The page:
2009 Portland GSA Annual Meeting (18-21 October 2009)

Paper No. 4
Presentation Time: 2:30 PM


LIBARKIN, Julie C., Department of Geological Sciences and Division of Science and Mathematics Education, Michigan State University, East Lansing, MI 48824, PETCOVIC, Heather L., Department of Geosciences and The Mallinson Institute for Science Education, Western Michigan University, 1903 W Michigan Ave, Kalamazoo, MI 49008-5241 and HAMBRICK, D. Zachary, Department of Psychology, Michigan State University, 320 Psychology Building, East Lansing, MI 48824, libarkin@msu.edu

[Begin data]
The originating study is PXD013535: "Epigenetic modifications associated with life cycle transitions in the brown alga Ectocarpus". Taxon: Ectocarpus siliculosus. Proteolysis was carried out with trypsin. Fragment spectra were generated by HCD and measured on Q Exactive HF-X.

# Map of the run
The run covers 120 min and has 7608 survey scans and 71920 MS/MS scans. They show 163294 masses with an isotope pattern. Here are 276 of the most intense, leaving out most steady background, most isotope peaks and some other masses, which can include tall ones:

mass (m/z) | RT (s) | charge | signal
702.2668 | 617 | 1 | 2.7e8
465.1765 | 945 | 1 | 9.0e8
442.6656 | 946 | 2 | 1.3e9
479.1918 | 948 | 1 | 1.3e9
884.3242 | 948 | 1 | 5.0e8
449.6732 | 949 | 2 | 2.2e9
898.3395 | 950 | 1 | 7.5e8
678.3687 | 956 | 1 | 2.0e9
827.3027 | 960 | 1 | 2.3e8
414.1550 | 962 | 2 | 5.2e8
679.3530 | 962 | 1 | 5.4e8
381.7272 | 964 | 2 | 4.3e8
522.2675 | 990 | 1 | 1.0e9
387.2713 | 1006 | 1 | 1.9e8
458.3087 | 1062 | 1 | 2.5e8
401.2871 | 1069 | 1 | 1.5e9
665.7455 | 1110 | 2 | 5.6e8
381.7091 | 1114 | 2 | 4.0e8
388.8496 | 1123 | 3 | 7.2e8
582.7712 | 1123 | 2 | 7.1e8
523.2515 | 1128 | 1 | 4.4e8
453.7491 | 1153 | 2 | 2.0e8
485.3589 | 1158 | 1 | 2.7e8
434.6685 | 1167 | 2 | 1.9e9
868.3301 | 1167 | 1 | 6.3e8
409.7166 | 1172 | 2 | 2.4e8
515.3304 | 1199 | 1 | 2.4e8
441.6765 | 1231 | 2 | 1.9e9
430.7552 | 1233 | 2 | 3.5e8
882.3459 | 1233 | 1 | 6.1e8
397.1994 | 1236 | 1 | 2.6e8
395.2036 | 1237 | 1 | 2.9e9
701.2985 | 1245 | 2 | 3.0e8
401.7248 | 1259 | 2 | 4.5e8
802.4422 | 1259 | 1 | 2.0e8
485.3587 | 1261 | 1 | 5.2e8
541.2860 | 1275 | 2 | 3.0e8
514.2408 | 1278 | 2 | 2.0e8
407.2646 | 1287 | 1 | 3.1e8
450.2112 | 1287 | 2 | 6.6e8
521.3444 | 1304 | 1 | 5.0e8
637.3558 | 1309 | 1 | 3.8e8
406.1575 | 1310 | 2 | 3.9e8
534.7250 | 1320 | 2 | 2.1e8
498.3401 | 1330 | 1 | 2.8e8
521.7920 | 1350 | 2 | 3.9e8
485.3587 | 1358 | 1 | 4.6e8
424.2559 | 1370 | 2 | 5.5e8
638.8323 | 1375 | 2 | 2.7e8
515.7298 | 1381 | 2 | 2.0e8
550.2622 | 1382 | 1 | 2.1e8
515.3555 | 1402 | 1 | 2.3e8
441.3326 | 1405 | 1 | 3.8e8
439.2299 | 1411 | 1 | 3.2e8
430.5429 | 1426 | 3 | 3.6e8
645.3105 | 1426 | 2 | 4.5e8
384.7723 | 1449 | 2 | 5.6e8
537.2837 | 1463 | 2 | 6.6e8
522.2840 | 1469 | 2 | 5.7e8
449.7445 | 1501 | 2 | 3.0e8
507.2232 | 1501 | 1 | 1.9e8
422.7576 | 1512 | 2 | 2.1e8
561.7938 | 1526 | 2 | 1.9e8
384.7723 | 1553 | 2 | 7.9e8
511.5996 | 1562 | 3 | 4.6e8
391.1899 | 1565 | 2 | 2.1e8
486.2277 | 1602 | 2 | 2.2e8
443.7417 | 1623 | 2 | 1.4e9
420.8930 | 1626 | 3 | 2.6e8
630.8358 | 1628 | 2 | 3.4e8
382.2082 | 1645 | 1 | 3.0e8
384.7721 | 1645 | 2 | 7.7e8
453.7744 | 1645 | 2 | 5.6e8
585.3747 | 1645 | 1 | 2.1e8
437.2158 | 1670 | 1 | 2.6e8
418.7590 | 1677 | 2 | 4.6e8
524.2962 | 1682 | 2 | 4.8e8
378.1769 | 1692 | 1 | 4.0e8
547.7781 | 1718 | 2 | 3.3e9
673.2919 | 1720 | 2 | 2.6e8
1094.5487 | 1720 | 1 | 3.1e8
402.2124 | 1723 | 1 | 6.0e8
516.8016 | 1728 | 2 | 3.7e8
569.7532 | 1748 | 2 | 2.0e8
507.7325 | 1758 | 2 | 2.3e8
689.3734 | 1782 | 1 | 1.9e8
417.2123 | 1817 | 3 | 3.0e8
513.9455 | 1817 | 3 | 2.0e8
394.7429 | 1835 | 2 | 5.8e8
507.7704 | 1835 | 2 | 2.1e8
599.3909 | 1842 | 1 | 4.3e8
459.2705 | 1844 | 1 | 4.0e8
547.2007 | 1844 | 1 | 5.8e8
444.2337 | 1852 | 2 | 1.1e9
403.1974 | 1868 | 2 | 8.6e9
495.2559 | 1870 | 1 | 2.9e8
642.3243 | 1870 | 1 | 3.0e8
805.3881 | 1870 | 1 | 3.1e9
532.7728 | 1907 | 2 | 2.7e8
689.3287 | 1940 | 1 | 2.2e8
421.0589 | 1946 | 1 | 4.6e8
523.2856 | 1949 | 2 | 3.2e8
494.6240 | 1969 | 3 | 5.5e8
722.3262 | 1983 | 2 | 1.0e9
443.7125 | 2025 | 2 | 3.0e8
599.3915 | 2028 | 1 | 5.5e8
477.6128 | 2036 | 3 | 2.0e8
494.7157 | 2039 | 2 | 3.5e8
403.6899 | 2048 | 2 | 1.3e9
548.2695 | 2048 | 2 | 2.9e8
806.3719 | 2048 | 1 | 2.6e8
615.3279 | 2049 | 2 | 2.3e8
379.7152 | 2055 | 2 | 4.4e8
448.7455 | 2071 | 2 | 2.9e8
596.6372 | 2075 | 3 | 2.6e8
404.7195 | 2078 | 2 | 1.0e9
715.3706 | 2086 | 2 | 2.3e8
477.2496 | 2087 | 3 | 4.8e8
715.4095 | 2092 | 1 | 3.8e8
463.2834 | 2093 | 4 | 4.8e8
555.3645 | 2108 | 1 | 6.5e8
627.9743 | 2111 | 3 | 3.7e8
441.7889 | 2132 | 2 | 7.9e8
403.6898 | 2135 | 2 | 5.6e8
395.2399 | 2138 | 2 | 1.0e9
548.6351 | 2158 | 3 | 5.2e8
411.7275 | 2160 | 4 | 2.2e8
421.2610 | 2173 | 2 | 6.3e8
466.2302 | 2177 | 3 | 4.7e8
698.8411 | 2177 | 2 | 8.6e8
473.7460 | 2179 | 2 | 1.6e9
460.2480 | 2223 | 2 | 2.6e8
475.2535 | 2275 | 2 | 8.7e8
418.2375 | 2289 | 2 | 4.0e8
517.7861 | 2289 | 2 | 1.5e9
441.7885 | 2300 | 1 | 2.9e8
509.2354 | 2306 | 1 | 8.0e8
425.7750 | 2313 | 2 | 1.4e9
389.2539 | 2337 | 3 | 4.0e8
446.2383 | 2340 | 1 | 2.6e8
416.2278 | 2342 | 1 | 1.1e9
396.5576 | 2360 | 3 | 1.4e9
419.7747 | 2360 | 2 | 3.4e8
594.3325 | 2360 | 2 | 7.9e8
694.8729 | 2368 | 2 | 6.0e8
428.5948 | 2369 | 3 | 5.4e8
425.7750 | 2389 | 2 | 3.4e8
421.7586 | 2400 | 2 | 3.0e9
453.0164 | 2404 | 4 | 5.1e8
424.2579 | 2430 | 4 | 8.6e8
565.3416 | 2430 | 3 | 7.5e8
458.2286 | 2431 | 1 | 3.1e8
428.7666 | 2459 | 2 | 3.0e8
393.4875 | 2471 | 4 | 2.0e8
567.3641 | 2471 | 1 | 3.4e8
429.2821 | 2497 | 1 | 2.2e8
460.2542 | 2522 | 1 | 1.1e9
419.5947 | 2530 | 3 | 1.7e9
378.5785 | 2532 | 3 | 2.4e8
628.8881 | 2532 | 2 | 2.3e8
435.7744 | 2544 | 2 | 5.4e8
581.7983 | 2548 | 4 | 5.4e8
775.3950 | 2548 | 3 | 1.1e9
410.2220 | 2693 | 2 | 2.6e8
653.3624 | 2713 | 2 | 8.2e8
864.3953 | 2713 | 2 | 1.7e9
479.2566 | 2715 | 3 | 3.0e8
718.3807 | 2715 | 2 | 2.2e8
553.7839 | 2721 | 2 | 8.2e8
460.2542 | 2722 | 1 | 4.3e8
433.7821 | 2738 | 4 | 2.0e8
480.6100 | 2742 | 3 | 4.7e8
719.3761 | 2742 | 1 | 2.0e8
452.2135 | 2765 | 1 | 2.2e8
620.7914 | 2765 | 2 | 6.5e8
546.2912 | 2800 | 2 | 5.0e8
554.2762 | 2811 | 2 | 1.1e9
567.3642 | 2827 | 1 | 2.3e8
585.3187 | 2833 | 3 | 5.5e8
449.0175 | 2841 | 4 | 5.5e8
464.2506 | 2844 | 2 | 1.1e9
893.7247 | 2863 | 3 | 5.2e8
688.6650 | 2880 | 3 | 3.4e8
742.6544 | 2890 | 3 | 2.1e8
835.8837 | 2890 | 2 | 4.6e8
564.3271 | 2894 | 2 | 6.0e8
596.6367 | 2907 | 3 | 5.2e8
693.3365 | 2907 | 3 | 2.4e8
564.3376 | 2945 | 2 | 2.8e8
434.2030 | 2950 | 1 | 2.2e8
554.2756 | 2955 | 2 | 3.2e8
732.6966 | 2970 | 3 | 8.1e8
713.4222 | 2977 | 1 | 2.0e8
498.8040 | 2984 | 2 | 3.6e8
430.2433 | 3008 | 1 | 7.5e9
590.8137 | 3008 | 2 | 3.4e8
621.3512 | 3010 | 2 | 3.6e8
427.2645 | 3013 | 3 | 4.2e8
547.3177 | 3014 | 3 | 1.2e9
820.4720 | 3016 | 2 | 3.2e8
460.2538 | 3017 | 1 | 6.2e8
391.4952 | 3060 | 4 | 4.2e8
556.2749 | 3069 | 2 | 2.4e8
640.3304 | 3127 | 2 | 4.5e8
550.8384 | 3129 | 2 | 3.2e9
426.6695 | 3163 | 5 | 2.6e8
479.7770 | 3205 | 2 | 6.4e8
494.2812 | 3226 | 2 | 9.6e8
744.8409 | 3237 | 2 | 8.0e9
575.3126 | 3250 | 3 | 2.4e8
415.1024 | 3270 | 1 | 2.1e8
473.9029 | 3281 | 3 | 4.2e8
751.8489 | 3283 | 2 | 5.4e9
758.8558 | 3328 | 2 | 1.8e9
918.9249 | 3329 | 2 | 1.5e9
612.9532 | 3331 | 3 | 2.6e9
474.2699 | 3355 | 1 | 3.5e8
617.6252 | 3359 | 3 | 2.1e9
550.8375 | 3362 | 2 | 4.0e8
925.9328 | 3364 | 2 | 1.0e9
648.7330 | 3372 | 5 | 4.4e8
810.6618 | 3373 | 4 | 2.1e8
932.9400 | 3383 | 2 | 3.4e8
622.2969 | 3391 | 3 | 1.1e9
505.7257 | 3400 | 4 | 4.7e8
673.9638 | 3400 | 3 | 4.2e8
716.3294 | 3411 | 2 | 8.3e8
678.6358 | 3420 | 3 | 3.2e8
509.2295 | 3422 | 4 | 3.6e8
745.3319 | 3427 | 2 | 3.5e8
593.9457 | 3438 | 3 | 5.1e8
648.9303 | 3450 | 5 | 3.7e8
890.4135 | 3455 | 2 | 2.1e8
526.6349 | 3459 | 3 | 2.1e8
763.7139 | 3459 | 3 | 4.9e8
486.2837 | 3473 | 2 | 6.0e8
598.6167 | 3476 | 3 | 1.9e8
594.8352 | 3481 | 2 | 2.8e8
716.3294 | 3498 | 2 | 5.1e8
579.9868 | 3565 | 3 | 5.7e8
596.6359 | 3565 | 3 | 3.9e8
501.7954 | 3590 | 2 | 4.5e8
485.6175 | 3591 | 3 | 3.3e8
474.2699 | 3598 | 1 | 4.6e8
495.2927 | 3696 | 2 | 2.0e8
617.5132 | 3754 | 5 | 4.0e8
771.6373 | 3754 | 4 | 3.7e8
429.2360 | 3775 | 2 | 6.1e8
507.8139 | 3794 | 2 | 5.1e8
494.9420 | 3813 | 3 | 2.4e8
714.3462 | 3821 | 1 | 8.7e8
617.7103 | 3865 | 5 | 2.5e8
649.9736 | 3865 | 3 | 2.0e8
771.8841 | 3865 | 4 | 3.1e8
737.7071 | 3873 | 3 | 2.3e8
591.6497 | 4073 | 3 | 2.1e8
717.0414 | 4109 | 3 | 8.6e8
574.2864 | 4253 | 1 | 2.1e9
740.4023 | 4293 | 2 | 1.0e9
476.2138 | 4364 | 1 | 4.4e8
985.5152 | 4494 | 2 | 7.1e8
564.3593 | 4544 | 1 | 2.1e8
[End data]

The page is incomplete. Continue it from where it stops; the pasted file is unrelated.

Researchers generally assume that geologists are good spatial visualizers. This assumption perhaps stems from several different places, including the recognition that traditional field geology requires projection of separated rock outcrops to create a coherent picture of surficial geology; subsurface geologic maps are projections of surficial features; interpretation of geologic structures requires mental rotation of features; and students as a whole seem to improve spatial visualization scores over the course of geology instruction. In addition, some researchers have suggested that either individuals with good visualization skill self-select into the geological sciences or the practice of geology produces stronger visualization skill. In this study, nearly seventy research subjects, including non-scientists, undergraduate and graduate geology students, and professional geologists completed an array of cognitive tasks including two well-established visualization tasks. Multiple regression analysis across the variables of visualization score, two measures of geologic expertise, gender and age reveals only minor correlations between visualization and expertise. This finding challenges a long held assumption, and provides a deeper understanding of geoscientific expertise that should be utilized in studies of expertise development.